One medical auction Web site that does exist,, connects cosmetic surgery providers with potential patients. Physicians compete for business on both quality and price. Patients are free to consider any offer made by a physician and schedule a complimentary consultation. Since cosmetic surgery is paid for out-of-pocket, patients are free to pick the physician of their choice. However, it is difficult for the Web site to collect fees for their services. Whereas Web sites selling airline tickets receive nominal fees from the airline whose ticket is sold (usually $5 to $10) — and the air traveler often also pays a nominal fee — cannot make similar arrangements as easily. Since surgery is ultimately an arrangement between doctor and patient after a consultation, it is difficult to track and bill a patient whose services were successfully arranged. The most logical party to pay a “finder’s fee” would be physicians, since they stand to gain from performing numerous procedures, but they are not legally allowed to pay for referrals.

Like other Web sites, earns revenue by displaying commercial advertising. However, selling advertising is not as lucrative as physicians paying referral fees per completed transaction. Thus the market for medical auction Web sites is not very competitive.

“Two-thirds of office visits to physicians result in prescription drug therapy because it is among the most efficient methods to treat illnesses.”

Needed Reform: Drug Regulation. Two-thirds of office visits to physicians result in prescription drug therapy because it is among the most efficient methods to treat illnesses.143 But only a licensed medical practitioner can prescribe prescription drugs. The only drugs that consumers can obtain without a prescription are those approved for sale over the counter. The process of moving a drug from prescription-only status to OTC status is called Rx-to OTC switching. Drug manufacturers usually request this switch when their patent protection is about to expire. In other words, OTC drugs are usually older therapies that have been replaced by a newer medicine. In many cases newer drugs are more effective than older, less expensive drugs.144

Restricting patent medications to the prescription-only market drives up consumers’ costs. Likewise, denying consumers access to any safe drug drives up treatment costs.145 The Food and Drug Administration (FDA) has recently shown a greater willingness to consider increasing patients’ access to formerly prescription-only drugs.146 Consequently, the number of drugs switched to OTC status is expected to increase 50 percent over the next few years.147 The FDA recently held public hearings to discuss possible changes in the criteria or inclusion of classes of drugs to consider for OTC status.148 A request initiated by WellPoint Health Networks (which manages health plans) to move second generation antihistamines (Claritin, Allegra and Zyrtec) from prescription-only status to over the counter was the first time an FDA panel voted to recommend OTC status when manufacturers hadn’t requested it and were opposed to the switch.149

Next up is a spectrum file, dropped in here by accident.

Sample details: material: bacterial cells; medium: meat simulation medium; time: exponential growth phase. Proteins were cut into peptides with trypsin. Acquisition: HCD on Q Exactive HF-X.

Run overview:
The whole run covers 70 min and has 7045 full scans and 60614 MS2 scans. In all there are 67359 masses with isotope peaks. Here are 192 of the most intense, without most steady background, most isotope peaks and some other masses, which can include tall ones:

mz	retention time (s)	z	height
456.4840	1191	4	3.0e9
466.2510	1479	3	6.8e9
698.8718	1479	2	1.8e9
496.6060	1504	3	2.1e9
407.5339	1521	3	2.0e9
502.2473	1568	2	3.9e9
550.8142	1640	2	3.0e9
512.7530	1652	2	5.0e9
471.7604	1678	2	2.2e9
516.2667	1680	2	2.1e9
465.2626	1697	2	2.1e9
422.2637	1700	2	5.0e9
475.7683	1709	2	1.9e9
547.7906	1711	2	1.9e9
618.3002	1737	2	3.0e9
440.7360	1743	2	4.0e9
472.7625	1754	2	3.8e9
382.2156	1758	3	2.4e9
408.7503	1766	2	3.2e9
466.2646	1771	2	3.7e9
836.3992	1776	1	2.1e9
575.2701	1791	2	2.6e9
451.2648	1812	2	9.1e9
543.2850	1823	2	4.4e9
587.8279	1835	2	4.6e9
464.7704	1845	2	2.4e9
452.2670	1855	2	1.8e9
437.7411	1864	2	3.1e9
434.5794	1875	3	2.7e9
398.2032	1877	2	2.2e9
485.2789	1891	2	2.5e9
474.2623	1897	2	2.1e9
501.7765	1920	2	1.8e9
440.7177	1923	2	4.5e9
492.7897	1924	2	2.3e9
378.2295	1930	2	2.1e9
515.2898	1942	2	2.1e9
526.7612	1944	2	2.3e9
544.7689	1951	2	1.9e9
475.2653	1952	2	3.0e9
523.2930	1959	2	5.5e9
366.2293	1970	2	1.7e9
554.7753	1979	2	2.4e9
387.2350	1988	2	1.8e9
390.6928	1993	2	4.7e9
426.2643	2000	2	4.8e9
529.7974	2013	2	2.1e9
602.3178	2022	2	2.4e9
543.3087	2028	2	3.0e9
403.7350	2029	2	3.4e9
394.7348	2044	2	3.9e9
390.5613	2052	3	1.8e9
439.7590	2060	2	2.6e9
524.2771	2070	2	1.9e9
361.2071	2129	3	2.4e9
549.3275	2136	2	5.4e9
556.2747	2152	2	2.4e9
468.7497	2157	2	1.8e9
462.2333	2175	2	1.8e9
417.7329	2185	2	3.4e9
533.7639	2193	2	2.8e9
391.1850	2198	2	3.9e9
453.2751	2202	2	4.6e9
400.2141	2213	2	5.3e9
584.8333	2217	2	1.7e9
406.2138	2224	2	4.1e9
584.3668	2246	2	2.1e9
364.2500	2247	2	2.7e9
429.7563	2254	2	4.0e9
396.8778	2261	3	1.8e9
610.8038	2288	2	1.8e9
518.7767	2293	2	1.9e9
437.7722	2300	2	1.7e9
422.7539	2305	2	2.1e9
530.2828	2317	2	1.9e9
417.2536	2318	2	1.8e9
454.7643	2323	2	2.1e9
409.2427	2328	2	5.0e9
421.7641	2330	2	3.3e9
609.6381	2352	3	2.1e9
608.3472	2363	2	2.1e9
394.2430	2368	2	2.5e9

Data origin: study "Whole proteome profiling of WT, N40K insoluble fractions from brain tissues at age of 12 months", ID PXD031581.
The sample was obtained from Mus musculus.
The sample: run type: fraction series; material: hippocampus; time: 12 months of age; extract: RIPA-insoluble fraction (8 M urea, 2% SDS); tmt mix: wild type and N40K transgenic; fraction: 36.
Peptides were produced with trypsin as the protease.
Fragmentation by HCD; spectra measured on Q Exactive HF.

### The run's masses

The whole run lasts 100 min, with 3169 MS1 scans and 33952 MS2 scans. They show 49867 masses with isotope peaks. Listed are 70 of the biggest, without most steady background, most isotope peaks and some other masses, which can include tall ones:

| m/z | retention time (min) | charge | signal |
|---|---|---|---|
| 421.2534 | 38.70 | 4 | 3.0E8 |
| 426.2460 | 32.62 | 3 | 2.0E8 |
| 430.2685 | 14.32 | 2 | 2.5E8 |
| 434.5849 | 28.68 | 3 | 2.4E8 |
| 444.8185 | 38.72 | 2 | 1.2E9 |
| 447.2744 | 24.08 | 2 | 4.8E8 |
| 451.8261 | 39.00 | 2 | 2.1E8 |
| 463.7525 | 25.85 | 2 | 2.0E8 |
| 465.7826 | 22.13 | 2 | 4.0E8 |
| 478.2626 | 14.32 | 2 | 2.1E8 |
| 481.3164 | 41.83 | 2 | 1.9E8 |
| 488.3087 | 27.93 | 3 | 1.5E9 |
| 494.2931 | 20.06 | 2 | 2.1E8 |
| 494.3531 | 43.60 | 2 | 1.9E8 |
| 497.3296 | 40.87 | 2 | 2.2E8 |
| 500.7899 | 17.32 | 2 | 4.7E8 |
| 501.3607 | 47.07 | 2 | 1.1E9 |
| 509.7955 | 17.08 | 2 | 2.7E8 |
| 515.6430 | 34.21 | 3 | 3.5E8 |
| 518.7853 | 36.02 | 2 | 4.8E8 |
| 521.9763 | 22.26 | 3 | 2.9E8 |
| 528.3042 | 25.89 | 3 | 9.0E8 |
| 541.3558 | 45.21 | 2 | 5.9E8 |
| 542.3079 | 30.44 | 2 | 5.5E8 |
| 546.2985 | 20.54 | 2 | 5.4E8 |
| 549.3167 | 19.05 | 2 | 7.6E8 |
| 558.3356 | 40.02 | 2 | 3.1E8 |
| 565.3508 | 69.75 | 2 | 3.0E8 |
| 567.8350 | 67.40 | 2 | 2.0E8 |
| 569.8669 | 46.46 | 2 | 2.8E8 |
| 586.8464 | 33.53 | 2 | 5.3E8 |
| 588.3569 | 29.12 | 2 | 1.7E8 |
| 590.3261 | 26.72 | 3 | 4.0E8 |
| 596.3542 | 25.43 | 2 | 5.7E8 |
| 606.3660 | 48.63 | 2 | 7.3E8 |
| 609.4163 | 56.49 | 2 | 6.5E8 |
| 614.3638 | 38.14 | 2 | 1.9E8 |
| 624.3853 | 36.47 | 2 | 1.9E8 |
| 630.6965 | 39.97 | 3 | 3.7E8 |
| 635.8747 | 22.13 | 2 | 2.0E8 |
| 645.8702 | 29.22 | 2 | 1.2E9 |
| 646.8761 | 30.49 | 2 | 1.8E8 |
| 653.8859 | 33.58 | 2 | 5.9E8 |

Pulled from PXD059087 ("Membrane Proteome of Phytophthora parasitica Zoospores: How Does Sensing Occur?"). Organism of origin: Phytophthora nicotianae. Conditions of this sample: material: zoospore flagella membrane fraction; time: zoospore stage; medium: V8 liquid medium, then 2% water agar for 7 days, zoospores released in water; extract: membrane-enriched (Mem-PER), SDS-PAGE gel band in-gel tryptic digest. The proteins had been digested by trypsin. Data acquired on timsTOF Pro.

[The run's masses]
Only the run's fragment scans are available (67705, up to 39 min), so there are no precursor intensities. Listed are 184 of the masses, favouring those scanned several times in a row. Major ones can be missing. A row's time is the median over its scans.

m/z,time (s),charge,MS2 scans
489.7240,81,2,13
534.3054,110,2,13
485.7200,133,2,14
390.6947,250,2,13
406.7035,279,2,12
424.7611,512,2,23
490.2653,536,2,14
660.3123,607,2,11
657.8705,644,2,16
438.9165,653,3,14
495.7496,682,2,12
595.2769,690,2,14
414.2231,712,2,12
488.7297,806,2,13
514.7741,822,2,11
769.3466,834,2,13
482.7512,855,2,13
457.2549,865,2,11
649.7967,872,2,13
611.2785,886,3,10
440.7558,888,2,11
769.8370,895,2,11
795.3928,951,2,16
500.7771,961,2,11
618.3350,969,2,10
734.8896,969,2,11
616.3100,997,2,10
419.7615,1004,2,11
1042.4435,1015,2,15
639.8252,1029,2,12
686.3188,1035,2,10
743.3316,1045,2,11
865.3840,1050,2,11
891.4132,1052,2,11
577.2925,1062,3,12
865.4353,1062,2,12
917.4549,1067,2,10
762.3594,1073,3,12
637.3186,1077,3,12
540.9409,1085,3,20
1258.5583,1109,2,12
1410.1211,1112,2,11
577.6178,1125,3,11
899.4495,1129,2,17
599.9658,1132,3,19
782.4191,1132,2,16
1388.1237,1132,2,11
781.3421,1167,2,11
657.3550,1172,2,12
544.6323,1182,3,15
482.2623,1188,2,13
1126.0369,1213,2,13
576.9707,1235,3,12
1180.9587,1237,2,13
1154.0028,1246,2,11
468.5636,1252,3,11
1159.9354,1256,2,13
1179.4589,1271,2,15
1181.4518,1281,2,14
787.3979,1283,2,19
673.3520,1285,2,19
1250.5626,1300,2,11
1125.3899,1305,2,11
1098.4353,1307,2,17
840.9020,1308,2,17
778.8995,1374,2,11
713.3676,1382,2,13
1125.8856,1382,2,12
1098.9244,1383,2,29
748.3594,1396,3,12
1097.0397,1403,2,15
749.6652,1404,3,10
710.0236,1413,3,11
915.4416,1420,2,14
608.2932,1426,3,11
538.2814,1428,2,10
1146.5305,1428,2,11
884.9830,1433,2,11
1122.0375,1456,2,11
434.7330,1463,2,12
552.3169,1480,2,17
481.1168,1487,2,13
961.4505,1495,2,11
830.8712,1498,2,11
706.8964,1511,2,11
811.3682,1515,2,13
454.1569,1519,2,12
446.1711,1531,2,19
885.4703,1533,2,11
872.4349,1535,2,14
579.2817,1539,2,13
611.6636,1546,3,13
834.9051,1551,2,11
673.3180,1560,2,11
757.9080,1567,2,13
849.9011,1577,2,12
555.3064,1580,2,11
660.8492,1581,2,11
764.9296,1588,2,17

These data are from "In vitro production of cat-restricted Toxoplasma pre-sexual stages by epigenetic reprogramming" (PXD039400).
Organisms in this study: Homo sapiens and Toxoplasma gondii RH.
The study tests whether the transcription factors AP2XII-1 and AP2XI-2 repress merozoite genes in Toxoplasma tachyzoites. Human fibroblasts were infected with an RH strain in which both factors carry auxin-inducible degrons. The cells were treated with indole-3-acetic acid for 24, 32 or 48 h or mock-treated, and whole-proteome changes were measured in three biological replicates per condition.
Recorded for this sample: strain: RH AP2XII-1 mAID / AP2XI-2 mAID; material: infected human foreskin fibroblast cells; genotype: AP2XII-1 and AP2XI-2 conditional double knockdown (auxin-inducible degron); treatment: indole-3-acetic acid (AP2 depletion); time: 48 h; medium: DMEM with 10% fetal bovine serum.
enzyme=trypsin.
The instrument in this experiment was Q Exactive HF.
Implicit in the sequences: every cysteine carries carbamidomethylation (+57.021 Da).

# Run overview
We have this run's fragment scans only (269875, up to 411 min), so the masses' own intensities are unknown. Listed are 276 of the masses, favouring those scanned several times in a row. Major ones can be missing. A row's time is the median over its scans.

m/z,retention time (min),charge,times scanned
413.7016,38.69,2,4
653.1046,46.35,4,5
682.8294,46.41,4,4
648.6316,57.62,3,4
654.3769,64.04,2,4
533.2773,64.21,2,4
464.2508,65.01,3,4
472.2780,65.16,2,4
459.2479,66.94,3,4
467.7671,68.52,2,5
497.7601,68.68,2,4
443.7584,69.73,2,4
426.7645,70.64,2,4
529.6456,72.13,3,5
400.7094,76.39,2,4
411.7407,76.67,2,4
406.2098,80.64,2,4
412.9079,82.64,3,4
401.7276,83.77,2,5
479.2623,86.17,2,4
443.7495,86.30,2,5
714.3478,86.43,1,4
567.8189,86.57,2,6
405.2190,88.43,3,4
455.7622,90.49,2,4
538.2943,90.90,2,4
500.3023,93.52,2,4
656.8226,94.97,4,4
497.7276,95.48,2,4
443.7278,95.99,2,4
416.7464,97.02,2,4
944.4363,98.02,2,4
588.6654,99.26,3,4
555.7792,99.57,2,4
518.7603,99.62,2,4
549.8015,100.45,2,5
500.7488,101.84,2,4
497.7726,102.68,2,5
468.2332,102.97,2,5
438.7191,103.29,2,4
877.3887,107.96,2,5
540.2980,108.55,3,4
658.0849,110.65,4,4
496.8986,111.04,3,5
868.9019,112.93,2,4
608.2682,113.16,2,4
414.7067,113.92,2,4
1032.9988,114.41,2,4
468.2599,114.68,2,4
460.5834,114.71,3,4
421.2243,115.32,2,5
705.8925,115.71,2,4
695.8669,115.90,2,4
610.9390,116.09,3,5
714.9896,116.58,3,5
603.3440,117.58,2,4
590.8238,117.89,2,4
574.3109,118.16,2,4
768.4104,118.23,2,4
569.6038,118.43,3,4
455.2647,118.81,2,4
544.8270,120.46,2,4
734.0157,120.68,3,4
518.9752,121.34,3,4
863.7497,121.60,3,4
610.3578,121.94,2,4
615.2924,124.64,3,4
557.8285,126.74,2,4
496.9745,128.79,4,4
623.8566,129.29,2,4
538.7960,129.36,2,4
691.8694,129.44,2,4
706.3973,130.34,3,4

Figure VIII - Annual Cost of Cholesterol Control

“Europe has approved four times as many prescription drugs as the United States for over-the-counter sale.”

Unfortunately, the FDA’s recent track record of moving medications to the OTC market is decidedly mixed. Europe approves far more drugs for OTC sales. Over the last two decades, for every drug switched from RX to OTC in the United States, Europeans have switched more than four.150 The FDA missed a chance to approve two power cholesterol-lowering drugs, Mevacor (Lovastatin) and Pravacol (Pravastatin), for OTC use in 2000.151 In January 2005 an FDA advisory panel again voted overwhelmingly against recommending Mevacor for over-the-counter sales.152 This is unfortunate because recent studies have shown how beneficial these drugs are in reducing coronary heart disease and heart attacks.153 Analysts hoped the FDA would eventually approve OTC sales of Lovastatin. However, Merck, the maker of Lovastatin, may not be willing to bear the cost of satisfying all the FDA’s queries. For instance, in the latest attempt to convince the FDA to switch Mevacor, Merck conducted trials with mock storefronts where observers studied consumers’ ability to self-diagnose high cholesterol, read product labels and follow directions. Despite an extensive study, the FDA did not think Merck had proved their case. The expense of submitting an RX-to-OTC petition to the FDA is high. And once the patent expires, opportunities to extend a drug’s profits quickly diminish over time.154 As a result, American consumers are denied OTC access to drugs that could significantly reduce treatment costs.155 [See Figure VIII.]